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Chandran Seshagiri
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Has anyone else noticed that Google Play Newsstand has suddenly started using a lot of battery?

I recently noticed that my battery was draining much faster than usual. Upon checking the stats, I found that the highest amount of usage was from Google Play Newsstand. I do use this app, but only occasionally, so I was surprised by this. I checked the settings and set the app to only donwload on wi-fi and only when plugged in. 

In spite of making these changes, I found that Google Play Newsstand is still using the most battery of any service/app. I have attached a screenshot of recent battery usage.

I was surprised that I couldn't find any reports of this problem online, so I thought I'd throw this out here and see if anyone has had similar issues recently.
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+Heyno Despotovic, according to the screenshot, the sync is on.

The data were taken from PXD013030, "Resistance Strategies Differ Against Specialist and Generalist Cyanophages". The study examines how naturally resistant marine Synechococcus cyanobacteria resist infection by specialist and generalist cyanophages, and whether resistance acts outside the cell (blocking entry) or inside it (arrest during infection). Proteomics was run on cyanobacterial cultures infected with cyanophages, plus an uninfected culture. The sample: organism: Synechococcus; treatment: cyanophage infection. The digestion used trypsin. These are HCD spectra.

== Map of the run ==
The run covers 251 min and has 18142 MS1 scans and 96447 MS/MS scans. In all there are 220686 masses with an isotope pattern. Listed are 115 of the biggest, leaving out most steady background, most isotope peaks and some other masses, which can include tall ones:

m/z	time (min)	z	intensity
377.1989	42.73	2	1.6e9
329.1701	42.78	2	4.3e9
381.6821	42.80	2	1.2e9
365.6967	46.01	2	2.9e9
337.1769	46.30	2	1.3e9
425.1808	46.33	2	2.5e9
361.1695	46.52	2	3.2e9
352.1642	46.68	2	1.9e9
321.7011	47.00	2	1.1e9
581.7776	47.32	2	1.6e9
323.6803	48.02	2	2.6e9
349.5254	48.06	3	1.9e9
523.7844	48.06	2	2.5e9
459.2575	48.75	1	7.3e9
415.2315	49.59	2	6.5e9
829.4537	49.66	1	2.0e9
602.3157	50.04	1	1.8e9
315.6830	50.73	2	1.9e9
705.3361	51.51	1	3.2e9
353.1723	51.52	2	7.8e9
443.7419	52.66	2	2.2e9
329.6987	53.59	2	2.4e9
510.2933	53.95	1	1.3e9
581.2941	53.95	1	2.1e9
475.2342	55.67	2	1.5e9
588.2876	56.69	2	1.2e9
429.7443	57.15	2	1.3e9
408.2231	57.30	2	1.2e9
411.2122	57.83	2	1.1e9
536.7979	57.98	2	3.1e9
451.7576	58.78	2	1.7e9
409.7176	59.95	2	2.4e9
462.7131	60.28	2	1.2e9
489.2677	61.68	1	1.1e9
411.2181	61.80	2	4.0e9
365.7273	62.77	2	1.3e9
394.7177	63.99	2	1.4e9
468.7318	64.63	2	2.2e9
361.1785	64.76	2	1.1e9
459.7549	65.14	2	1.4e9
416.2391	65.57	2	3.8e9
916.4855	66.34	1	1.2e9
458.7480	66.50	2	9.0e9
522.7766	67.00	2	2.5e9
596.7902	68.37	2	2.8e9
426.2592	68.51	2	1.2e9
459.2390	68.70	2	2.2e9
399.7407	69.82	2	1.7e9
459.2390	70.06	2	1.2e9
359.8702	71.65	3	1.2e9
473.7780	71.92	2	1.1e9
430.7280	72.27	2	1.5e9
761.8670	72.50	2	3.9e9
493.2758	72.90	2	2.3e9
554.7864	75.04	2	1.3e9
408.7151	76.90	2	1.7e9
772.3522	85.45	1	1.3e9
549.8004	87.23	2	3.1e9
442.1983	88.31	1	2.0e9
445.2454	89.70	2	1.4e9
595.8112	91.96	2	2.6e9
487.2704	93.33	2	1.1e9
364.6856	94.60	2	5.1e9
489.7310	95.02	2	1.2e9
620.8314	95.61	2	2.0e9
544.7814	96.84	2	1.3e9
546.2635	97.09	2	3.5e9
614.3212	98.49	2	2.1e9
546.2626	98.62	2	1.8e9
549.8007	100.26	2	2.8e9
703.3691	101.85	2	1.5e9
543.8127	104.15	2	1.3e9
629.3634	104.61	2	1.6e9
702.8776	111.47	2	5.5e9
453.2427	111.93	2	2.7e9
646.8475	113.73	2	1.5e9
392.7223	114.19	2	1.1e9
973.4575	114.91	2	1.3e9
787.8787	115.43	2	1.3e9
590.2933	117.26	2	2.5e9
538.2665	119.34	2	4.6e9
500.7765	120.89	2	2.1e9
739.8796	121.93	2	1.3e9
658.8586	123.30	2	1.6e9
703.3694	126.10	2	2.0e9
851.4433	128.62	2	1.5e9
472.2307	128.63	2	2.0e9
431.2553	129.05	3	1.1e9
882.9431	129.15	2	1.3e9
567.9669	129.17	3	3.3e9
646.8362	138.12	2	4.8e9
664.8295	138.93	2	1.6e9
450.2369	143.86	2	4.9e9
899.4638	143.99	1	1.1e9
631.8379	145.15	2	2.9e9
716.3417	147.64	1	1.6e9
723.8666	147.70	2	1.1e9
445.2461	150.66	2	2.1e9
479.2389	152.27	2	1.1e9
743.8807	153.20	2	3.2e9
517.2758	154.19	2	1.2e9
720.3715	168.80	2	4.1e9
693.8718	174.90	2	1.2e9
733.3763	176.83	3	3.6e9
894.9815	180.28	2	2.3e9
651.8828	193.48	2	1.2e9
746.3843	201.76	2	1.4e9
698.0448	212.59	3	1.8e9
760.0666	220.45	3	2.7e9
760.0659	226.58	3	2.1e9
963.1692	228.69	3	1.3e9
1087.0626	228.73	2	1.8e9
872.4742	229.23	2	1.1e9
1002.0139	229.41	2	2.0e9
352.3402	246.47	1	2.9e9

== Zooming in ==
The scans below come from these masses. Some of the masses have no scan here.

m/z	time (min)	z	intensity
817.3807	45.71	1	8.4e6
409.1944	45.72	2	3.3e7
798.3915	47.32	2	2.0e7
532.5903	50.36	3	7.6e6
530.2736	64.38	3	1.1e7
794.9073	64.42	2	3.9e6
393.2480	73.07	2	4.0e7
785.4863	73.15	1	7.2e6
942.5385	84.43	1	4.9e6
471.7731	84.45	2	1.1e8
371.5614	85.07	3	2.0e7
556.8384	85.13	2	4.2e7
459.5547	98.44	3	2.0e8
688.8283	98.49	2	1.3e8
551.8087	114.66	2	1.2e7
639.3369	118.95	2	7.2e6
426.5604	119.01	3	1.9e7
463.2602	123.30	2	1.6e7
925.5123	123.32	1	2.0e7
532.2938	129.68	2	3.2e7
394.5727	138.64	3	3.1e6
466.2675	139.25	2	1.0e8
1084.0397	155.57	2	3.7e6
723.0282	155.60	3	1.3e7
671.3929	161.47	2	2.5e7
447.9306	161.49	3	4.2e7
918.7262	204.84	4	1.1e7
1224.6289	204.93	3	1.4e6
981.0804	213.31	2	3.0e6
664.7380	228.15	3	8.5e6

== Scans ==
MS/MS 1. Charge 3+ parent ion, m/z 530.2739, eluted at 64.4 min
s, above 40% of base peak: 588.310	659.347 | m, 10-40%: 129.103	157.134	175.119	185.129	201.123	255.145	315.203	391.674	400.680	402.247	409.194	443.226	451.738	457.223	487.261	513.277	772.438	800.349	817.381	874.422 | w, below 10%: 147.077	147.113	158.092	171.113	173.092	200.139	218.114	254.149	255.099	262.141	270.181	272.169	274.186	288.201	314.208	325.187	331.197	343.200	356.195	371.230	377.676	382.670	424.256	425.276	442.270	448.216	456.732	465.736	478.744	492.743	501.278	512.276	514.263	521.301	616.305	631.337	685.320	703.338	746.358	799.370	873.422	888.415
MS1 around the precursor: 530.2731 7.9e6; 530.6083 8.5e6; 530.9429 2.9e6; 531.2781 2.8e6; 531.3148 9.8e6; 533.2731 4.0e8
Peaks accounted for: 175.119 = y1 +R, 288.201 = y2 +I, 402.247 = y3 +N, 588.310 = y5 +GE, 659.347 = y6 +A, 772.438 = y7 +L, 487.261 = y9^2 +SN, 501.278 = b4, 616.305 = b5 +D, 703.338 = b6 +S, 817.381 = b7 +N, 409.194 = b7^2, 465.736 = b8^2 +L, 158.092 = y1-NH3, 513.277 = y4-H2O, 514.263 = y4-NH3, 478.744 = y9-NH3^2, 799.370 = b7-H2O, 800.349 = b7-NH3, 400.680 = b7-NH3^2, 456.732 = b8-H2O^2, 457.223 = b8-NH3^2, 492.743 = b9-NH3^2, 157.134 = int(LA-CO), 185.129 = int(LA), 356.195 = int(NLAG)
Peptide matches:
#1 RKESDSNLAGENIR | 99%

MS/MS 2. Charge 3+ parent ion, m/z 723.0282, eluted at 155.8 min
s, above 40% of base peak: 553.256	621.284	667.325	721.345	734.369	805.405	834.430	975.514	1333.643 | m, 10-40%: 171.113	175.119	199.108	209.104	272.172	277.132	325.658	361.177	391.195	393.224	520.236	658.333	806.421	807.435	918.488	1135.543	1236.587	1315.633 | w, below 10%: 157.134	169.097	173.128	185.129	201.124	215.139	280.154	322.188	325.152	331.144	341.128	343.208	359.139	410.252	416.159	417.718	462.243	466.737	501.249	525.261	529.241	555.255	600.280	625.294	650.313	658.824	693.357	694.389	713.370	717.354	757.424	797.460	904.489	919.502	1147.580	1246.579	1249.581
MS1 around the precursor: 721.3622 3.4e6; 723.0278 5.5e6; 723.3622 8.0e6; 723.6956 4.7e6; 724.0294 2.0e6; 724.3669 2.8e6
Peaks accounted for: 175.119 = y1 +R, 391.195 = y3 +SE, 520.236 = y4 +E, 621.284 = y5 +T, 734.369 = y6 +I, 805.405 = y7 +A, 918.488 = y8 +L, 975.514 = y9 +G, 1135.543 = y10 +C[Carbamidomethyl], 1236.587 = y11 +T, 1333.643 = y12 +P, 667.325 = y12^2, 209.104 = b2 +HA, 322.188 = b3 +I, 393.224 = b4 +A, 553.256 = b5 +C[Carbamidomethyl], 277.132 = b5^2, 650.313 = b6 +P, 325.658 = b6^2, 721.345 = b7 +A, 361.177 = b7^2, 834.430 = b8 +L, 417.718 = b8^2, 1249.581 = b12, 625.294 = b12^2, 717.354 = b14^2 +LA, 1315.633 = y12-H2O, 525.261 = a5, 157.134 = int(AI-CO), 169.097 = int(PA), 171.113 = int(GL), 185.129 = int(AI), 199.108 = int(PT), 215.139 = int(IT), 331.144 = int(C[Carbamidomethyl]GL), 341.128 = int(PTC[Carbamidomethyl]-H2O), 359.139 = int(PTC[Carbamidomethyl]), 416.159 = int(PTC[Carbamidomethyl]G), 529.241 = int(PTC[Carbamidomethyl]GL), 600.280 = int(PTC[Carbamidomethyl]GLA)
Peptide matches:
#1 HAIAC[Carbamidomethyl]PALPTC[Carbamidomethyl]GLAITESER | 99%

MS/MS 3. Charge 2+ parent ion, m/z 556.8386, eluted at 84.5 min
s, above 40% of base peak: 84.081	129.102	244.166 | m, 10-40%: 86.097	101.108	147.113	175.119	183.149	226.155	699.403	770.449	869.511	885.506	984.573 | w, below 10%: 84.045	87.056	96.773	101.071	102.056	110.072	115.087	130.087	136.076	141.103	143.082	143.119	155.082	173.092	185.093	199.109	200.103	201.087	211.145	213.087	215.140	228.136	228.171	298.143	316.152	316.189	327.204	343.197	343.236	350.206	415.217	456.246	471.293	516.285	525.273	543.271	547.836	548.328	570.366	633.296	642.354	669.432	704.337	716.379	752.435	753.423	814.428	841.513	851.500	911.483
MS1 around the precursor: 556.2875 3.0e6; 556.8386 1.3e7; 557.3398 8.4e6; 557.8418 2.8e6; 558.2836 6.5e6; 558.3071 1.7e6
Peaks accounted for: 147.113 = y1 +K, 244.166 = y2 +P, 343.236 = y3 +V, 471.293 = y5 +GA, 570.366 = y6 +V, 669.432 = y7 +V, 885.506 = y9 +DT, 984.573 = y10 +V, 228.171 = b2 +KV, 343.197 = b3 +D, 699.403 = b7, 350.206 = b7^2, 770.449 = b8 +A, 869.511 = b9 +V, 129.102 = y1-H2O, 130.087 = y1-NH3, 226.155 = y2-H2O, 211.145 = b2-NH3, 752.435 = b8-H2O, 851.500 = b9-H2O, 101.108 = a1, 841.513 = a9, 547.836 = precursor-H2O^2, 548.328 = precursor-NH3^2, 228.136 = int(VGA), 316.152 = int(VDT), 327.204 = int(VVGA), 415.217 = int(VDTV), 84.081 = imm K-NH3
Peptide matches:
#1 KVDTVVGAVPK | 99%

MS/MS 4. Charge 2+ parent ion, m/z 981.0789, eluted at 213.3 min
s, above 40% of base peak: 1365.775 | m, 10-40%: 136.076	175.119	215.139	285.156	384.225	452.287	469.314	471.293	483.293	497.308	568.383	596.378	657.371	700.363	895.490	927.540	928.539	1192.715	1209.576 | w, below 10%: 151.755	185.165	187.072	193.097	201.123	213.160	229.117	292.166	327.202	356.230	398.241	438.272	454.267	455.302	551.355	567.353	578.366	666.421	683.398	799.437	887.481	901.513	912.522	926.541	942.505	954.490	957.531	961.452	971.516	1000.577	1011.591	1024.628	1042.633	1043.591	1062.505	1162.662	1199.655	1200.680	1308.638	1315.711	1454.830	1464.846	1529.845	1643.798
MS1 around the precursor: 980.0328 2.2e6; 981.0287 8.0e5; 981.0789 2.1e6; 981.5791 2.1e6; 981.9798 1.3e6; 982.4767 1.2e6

I would think it might be background WiFi scanning as well, can't really see it from here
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Chandran Seshagiri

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I know that many of the folks following me here on Google+ are scientists, so I'd like to throw out a question to the audience:

The following is an ad for the new Samsung Galaxy Note:

Samsung Galaxy Note - Meet the Note

This ad and pieces of it are running in the US right now. Watch the video from about 0:18 to 0:25 seconds (the part about the stylus). I'm curious whether anyone else was as disturbed as I was by the apparent promotion of using the stylus to manipulate data in a graph?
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good moraning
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Very cool work on new approaches to neurostimulation. This is very exciting because of the potential for highly focal stimulation. I don't completely understand the underlying technology of the quantum dots, but if there are ways to harness this for non-invasive simulation, this offers a pretty powerful new tool in the arsenal for non-pharmaceutical, neural interventions.